Leaders collapse at Congaree, leaving Garrick Higgo as the newest Tour champion

Garrick Higgo's back-nine 32 was the catalyst that vaulted him to his first career Tour victory.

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It makes sense that at the event that was supposed to be the Canadian Open, eventually held in South Carolina, that just about nothing would be normal at the The Palmetto Championship. It was one of those weeks on the PGA Tour where anything could happen. And it did.  

For starters, there was Chesson Hadley, who blew a 4-shot lead in the final round, limping in with a bogey-bogey-bogey finish to lose by one. There was the no. 1 player in the world, Dustin Johnson, who flirted with the lead with just a few holes to play, only to make a triple bogey on the 70th hole of the championship.

There was Tain Lee, a former D-III golfer who riled up support on Twitter all week long, earning his first world ranking points since 2016. There was even Bo Van Pelt, who was playing in this event after a strung out exemption afforded him a spot in the field, pushing his name to the top of the leaderboard with just one hole to play. 

Lastly, there was Garrick Higgo, the actual man of the hour. Playing in his second career Tour start, an up-and-coming talent from South Africa, it was Higgo who posted the quietest back-nine 32 of his life, finding out he won from the practice area.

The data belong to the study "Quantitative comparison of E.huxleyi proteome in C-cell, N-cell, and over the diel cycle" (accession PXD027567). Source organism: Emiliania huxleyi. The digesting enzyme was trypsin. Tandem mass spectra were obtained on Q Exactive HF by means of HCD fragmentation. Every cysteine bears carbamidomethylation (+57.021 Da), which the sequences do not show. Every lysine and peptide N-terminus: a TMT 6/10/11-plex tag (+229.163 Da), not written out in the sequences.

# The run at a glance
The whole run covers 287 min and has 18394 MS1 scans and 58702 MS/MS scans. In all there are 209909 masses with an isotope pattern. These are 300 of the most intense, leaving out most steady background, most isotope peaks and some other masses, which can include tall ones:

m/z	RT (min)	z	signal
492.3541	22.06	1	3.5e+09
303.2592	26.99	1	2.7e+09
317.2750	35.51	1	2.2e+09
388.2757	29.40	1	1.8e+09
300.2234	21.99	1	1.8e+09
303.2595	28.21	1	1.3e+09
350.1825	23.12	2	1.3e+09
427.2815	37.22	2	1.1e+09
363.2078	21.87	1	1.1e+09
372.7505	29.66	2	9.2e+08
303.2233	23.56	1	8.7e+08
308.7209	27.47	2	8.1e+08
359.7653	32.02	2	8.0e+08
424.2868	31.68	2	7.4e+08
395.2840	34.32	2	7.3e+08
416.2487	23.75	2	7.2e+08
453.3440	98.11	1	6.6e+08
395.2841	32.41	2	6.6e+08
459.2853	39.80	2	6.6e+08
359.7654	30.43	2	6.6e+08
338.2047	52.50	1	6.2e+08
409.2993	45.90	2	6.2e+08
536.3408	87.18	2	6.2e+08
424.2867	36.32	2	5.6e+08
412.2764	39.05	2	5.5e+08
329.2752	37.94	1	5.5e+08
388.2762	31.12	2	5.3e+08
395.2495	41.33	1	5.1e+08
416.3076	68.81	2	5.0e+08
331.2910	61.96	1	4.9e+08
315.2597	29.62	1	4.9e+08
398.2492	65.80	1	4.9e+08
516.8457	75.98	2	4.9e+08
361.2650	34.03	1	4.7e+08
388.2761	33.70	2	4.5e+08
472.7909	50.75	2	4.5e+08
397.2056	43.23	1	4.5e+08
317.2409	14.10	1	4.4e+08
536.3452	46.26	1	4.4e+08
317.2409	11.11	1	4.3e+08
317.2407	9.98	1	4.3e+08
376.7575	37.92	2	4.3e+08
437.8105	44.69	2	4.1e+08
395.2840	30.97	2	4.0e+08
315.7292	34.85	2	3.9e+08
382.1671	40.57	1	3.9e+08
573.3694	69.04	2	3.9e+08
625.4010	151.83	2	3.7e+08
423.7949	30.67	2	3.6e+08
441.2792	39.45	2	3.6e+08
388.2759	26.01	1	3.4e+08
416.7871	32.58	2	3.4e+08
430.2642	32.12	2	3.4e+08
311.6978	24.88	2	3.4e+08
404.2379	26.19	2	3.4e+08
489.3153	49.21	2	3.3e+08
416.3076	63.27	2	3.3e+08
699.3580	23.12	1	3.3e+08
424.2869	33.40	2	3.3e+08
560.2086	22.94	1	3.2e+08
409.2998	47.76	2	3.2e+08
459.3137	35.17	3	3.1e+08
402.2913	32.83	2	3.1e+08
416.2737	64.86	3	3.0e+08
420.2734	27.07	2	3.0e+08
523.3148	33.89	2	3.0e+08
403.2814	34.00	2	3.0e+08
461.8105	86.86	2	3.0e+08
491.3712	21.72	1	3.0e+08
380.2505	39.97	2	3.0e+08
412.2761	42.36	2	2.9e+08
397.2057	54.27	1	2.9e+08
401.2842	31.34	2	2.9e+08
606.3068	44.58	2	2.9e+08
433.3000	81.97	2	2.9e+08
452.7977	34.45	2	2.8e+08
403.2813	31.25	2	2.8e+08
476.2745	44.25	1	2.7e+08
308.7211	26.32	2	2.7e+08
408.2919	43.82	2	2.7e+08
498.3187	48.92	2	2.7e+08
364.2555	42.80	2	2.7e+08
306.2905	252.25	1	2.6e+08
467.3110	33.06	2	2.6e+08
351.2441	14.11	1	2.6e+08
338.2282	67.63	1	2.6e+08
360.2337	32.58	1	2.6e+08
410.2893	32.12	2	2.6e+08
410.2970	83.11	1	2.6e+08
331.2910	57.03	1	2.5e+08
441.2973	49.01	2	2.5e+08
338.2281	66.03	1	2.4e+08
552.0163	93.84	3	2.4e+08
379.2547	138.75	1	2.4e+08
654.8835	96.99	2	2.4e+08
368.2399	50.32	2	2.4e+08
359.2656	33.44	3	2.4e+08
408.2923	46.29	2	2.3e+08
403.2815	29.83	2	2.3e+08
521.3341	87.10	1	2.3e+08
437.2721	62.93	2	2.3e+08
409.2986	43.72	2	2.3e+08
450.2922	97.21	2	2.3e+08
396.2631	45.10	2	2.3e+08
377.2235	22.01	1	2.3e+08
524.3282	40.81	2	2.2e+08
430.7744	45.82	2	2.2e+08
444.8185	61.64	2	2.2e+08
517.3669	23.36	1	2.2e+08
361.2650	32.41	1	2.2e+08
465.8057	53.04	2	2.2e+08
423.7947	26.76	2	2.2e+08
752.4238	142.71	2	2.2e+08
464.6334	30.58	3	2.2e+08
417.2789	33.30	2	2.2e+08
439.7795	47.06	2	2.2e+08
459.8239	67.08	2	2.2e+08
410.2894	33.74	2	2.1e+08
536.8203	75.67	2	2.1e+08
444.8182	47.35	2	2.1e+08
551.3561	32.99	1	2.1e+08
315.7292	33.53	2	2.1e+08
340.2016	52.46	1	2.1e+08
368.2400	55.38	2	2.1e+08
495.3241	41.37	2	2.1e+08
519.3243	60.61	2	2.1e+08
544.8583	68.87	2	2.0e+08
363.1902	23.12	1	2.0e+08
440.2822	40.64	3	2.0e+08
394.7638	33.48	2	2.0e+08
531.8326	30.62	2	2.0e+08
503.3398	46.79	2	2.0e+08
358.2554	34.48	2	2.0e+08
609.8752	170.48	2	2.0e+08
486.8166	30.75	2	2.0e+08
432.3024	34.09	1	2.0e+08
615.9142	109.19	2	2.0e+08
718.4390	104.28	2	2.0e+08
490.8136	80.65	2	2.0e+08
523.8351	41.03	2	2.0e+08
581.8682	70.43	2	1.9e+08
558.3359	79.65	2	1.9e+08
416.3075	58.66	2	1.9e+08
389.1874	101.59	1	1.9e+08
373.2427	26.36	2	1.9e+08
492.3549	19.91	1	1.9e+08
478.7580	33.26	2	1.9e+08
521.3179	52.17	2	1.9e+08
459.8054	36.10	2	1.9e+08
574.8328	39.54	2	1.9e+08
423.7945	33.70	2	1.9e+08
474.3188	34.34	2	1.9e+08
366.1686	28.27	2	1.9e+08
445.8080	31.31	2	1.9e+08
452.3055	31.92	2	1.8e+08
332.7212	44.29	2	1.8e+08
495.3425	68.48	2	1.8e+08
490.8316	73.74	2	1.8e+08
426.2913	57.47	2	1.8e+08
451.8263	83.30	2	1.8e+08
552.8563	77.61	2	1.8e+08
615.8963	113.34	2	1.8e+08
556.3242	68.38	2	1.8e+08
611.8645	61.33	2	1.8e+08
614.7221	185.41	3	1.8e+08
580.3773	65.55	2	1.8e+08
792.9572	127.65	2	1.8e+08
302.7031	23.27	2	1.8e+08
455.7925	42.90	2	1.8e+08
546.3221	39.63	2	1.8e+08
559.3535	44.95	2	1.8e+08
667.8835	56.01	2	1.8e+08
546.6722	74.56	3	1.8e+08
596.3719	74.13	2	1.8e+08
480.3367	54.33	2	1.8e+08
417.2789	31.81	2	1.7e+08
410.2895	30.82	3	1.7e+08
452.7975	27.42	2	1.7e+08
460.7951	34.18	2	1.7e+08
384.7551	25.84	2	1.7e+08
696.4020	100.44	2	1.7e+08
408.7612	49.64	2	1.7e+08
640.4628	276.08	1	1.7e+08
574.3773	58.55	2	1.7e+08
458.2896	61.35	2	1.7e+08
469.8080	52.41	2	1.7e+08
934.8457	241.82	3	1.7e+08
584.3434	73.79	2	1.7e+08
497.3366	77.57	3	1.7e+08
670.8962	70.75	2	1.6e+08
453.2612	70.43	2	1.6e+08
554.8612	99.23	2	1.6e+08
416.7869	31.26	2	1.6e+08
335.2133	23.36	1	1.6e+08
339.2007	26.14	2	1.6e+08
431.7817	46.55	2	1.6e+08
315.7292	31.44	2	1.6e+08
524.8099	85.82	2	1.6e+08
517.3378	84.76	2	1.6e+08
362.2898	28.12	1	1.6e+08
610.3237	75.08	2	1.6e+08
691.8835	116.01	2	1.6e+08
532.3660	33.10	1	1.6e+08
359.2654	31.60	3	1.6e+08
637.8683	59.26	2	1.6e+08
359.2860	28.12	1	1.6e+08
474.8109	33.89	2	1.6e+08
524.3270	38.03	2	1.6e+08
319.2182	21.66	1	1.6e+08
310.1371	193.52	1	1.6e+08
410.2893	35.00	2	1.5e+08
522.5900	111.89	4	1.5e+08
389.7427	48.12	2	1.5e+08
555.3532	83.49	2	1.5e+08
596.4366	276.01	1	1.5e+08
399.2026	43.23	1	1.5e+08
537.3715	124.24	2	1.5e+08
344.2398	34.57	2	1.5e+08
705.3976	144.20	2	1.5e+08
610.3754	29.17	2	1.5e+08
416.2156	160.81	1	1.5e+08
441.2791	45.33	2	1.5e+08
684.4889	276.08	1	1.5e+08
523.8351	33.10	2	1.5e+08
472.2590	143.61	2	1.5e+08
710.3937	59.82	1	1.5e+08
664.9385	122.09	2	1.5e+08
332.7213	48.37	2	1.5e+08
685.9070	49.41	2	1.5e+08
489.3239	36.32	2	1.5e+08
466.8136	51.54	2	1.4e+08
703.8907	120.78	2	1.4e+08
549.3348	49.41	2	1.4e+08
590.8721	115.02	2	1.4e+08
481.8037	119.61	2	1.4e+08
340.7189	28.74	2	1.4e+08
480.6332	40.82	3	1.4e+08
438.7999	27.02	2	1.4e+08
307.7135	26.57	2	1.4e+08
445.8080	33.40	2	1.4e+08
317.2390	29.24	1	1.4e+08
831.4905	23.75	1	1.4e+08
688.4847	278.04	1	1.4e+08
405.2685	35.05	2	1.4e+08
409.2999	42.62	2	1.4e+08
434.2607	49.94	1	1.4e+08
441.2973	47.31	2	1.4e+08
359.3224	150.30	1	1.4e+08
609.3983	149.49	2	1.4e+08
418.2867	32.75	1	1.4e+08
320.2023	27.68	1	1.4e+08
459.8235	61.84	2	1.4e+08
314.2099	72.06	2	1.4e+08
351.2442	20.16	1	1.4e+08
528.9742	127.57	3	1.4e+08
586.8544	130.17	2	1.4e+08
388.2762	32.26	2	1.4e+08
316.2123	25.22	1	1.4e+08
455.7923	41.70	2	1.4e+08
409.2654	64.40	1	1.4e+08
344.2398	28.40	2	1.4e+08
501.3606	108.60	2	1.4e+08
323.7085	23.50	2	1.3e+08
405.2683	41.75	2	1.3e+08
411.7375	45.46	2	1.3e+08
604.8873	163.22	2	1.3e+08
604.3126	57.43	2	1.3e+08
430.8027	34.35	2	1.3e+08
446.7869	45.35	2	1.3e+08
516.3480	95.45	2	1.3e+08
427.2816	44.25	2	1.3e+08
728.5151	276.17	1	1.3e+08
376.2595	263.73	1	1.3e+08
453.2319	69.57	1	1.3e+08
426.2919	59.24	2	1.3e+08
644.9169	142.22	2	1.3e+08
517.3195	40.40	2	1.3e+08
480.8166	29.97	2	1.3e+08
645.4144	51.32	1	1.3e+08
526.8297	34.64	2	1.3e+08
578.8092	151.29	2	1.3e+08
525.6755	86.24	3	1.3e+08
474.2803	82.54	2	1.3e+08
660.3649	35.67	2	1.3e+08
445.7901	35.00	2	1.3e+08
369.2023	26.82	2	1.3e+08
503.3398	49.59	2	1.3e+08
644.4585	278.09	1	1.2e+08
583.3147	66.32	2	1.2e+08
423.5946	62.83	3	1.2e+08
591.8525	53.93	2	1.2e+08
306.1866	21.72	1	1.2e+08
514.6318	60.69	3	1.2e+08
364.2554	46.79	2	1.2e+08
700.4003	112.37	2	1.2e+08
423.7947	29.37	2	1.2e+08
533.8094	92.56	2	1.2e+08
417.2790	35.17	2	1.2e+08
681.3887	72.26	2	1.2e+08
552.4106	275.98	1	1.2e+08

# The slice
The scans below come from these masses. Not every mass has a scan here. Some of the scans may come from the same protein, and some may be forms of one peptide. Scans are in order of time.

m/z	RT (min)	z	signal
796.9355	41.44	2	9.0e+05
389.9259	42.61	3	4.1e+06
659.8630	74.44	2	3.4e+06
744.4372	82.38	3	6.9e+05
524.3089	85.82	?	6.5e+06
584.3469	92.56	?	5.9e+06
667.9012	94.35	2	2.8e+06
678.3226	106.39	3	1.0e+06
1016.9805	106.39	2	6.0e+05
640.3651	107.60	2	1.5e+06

Garrick Higgo’s win vaults him into the top 40 in the world.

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Higgo was the last survivor of a contending group who all faltered down the stretch at Congaree. With about an hour to play, the CBS broadcast team made a clear expectation: 14 under would probably do the trick. Soon enough, Higgo was the only one who could boast a tally of 11 under. 

“It’s amazing,” Higgo said right after the win. “I just stayed patient all week. I’ve worked so hard with my coach, Cliff, on my short game and my putting. And all the guys at Titleist. I guess all that has paid off.”

For further proof of just how goofy this tournament ended, take DataGolf’s score probabilities. When Hadley made the turn, their probability algorithm listed 11 under’s chances of being the winning number at just 0.15%. Or about one in 650.

Higgo winning, on its own, is no true shock. DataGolf ranked him as the 132nd-best player in the world entering the week. He’s played near a PGA Tour average level for most of the last 18 months, winning three times on the European Tour in the past year. In his first non-major PGA Tour start, he’s earned full membership for the rest of this year and the two seasons that follow. Life is good for the 22-year-old, who will now move into the top 40 in the Official World Golf Ranking. 

As for Hadley, the contender whose Sunday wounds will likely sting the most, he seemed to have plenty of immediate clarity in how things went down at Congaree: “I can only imagine what it looked like on TV because it looked freakin’ awful from my view. I mean, I could barely keep it on the planet.”

Sean Zak

Golf.com Editor

Zak is a writer and host for various GOLF.com video properties and podcasts. Check out his travels on Destination Golf and his latest thoughts on the Drop Zone Podcast:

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